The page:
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Well, at least they came. I've got to say at least that much for Job's friends. Our natural indication is to run away from people who've just been struck by God's wrath. Like a kid that didn't do the assigned reading, we'd rather hide from the teacher and hope she doesn't notice us and call on us. So when we observe someone receiving evil from the hand of God, we tend to not want to make eye contact with God because we don't want to be next. Not Job's friends. You've got to hand it to them, they didn't run away-they ran to him in his hour of need. And when they came they did a wonderful ministry for him. That is until they opened their mouth. 

For seven days and seven nights they sat with Job and said nothing, because they "saw his suffering was too great for words." (Job 2 13 NLT) Now that's friendship. To come beside a friend and enter into his suffering. Their presence clearly communicated their love for him, they didn't need to speak.

But after a while Job began to grieve out loud which prompted his friends to respond to his words. Really, they would have been better off just remaining silent and listening to their friend. Instead, they decided that their friend who was going through an amazing amount of suffering didn't need their support, rather, he needed a lesson in theology.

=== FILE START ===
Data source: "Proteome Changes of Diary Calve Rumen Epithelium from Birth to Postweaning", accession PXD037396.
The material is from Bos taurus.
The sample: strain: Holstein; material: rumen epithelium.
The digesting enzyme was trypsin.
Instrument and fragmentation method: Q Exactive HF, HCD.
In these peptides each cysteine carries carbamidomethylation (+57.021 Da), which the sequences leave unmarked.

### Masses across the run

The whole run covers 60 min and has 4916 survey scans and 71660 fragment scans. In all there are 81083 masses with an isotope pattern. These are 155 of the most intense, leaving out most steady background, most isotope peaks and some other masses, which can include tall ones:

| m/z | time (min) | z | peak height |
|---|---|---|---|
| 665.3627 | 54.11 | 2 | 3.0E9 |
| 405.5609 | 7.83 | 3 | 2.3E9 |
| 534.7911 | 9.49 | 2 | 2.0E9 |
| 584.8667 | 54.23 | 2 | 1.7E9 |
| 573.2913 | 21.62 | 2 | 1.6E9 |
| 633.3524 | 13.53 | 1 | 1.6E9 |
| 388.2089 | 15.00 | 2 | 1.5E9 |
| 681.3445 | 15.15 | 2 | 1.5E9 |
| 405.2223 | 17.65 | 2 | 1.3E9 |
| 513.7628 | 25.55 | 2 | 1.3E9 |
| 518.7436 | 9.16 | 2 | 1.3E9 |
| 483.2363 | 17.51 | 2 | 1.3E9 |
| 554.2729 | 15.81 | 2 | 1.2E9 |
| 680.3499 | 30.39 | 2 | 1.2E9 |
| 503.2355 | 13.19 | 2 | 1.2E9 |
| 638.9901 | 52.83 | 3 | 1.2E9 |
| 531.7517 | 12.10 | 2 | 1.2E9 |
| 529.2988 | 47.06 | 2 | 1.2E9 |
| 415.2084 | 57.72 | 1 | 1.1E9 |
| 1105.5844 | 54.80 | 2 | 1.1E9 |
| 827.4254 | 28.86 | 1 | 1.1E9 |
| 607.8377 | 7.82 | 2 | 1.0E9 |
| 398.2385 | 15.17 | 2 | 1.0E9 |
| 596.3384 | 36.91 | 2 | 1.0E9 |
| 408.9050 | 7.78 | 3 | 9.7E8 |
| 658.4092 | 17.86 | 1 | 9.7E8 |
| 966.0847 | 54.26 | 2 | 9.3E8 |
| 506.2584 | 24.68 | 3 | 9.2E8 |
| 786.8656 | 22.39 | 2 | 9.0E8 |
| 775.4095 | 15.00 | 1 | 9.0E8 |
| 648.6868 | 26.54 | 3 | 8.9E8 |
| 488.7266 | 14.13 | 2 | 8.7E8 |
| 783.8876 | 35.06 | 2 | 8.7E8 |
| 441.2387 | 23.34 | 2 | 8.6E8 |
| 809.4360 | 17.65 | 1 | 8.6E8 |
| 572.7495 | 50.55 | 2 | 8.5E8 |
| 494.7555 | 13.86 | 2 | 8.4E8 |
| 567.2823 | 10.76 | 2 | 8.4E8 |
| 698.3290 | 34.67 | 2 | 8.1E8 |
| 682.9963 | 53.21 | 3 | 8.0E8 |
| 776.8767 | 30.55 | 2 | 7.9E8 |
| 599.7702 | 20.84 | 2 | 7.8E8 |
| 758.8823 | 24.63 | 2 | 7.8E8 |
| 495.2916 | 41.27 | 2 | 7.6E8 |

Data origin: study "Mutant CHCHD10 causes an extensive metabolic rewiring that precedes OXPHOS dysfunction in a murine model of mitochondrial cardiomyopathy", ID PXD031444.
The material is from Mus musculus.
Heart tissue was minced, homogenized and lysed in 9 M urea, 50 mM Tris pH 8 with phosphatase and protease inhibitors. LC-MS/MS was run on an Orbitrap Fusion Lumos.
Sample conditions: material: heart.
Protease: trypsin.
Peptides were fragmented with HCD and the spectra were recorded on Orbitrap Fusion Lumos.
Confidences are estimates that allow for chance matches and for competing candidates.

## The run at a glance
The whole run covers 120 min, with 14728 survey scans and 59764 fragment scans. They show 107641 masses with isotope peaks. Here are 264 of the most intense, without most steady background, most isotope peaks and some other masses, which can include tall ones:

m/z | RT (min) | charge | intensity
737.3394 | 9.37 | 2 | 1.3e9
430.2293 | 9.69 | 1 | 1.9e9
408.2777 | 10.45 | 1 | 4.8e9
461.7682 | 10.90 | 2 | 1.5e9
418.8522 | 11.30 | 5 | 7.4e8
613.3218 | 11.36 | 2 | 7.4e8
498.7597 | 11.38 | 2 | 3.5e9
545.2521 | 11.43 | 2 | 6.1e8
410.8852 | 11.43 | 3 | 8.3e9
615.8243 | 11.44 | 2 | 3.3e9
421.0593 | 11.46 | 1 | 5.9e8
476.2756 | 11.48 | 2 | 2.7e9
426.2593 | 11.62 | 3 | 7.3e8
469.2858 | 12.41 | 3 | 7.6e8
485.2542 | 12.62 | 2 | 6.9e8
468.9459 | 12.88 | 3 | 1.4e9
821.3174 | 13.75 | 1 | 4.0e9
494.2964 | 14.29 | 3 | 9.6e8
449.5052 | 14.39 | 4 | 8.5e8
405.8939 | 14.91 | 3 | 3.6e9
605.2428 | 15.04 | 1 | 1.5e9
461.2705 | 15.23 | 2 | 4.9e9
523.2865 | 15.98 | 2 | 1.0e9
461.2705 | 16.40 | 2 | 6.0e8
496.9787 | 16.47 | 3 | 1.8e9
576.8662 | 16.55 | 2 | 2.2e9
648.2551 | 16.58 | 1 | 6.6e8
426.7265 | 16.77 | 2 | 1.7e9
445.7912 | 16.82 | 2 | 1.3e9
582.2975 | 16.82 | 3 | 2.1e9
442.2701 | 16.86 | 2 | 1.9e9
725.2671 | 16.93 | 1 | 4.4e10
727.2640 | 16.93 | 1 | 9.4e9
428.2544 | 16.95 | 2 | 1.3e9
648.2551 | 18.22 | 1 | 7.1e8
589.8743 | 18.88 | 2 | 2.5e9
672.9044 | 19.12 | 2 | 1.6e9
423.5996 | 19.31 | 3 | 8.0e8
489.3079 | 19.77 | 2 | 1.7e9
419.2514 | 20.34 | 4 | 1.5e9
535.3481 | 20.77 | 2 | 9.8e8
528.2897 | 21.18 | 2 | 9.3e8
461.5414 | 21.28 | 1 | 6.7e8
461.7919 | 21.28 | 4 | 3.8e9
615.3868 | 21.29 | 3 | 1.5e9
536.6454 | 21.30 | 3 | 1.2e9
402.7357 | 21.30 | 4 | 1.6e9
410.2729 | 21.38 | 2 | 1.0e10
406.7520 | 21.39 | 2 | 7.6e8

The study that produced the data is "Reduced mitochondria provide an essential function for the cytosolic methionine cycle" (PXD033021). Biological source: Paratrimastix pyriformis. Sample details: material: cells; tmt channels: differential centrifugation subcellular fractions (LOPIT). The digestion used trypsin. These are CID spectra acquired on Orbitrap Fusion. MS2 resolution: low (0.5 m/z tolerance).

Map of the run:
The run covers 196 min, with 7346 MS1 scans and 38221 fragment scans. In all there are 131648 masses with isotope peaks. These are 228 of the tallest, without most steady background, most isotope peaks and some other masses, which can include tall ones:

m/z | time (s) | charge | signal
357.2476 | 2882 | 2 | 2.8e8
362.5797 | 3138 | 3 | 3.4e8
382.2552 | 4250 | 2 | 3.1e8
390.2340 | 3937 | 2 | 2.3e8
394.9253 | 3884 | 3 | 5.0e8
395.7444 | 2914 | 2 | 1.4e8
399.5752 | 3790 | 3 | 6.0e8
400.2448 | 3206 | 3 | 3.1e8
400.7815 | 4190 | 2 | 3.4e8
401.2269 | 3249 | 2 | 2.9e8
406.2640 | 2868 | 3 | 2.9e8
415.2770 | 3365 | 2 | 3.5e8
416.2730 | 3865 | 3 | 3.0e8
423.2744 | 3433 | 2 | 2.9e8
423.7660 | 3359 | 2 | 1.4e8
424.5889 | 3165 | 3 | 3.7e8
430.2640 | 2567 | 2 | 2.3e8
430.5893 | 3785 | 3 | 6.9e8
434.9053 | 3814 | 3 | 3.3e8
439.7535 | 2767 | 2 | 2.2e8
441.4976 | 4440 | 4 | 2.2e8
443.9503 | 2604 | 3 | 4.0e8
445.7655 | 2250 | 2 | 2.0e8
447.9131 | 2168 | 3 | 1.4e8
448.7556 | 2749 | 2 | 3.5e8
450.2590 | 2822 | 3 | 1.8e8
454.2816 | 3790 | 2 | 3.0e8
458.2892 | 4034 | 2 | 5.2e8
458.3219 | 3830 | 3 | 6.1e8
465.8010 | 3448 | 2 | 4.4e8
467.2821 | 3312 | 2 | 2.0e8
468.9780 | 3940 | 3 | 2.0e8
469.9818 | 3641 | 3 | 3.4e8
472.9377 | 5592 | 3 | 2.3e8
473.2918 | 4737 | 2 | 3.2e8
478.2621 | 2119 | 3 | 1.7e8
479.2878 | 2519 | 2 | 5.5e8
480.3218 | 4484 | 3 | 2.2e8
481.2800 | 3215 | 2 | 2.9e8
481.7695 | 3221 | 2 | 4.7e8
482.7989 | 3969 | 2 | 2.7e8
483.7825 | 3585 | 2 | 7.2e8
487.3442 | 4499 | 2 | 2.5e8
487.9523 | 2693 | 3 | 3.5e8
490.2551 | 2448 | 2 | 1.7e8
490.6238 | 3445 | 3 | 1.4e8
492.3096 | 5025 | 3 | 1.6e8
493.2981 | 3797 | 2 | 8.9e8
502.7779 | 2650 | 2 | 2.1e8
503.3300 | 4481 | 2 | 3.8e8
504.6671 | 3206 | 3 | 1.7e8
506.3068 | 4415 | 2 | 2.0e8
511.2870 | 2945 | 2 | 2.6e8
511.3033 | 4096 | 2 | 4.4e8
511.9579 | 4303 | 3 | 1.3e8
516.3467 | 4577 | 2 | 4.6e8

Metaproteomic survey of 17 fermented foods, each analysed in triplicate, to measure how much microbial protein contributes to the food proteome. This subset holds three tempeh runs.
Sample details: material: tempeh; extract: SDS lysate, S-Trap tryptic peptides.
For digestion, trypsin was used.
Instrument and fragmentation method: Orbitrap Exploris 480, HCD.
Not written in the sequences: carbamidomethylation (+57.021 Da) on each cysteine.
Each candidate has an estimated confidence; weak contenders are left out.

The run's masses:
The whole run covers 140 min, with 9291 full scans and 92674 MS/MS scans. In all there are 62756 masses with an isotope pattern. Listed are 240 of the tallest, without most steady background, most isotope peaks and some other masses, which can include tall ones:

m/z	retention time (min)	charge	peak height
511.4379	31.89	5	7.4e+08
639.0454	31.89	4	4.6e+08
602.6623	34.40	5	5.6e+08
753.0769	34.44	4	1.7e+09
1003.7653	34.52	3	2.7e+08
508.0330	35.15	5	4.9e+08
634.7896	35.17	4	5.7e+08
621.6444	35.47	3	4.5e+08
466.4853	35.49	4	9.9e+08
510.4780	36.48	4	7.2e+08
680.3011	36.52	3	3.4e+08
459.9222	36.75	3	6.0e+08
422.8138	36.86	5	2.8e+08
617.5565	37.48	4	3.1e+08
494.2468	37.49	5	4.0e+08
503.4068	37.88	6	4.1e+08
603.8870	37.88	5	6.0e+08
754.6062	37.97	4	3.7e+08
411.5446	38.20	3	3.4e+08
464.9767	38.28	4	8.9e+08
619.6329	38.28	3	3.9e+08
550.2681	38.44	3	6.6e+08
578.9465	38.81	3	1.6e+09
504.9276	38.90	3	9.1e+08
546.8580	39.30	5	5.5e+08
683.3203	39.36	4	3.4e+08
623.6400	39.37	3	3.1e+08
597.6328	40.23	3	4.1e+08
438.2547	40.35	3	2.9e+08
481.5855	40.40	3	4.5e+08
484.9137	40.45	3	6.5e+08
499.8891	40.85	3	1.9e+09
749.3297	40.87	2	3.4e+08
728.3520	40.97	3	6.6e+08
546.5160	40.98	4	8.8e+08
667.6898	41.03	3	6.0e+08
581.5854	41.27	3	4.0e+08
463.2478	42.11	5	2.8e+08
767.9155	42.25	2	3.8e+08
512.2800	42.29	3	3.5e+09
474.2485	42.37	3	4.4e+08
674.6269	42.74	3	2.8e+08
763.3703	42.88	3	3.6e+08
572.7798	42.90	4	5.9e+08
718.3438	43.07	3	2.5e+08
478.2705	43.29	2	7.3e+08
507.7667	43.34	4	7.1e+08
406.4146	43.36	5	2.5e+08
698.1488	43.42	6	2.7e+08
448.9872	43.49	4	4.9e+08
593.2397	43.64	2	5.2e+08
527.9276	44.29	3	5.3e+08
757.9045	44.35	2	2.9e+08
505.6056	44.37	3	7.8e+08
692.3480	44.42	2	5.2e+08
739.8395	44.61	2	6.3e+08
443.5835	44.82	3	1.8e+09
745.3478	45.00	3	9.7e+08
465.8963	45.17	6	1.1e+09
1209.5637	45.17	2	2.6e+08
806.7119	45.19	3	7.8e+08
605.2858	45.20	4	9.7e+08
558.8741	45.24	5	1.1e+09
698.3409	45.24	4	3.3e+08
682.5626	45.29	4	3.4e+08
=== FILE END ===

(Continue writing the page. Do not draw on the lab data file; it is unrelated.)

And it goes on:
They argued and they argued. Job claimed he'd done nothing to deserve this treatment, his friends, in effect, said, "of course you have, God wouldn't be doing this to you unless you deserved it." Like skillful prosecutors, each of them took their turn accusing this righteous man of sinning, and getting what he deserved. Job continued to defend himself, until God set the record straight, "And it came about after the Lord had spoken these words to Job, that the Lord said to Eliphaz the Temanite, "My wrath is kindled against you and against your two friends, because you have not spoken of Me what is right as My servant Job has." (Job 42:7 NASB)

Job was right, yet the theology of Job's friends continue in popularity today, even after God said they were wrong, and we continue to speak, even when we know it would be better not to.

"This you know, my beloved brethren. But let everyone be quick to hear, slow to speak and slow to anger;" (James 1:19 NASB)
 

Read the sermon that corresponds to this devotional at http://www.freshministry.org/111603.html

 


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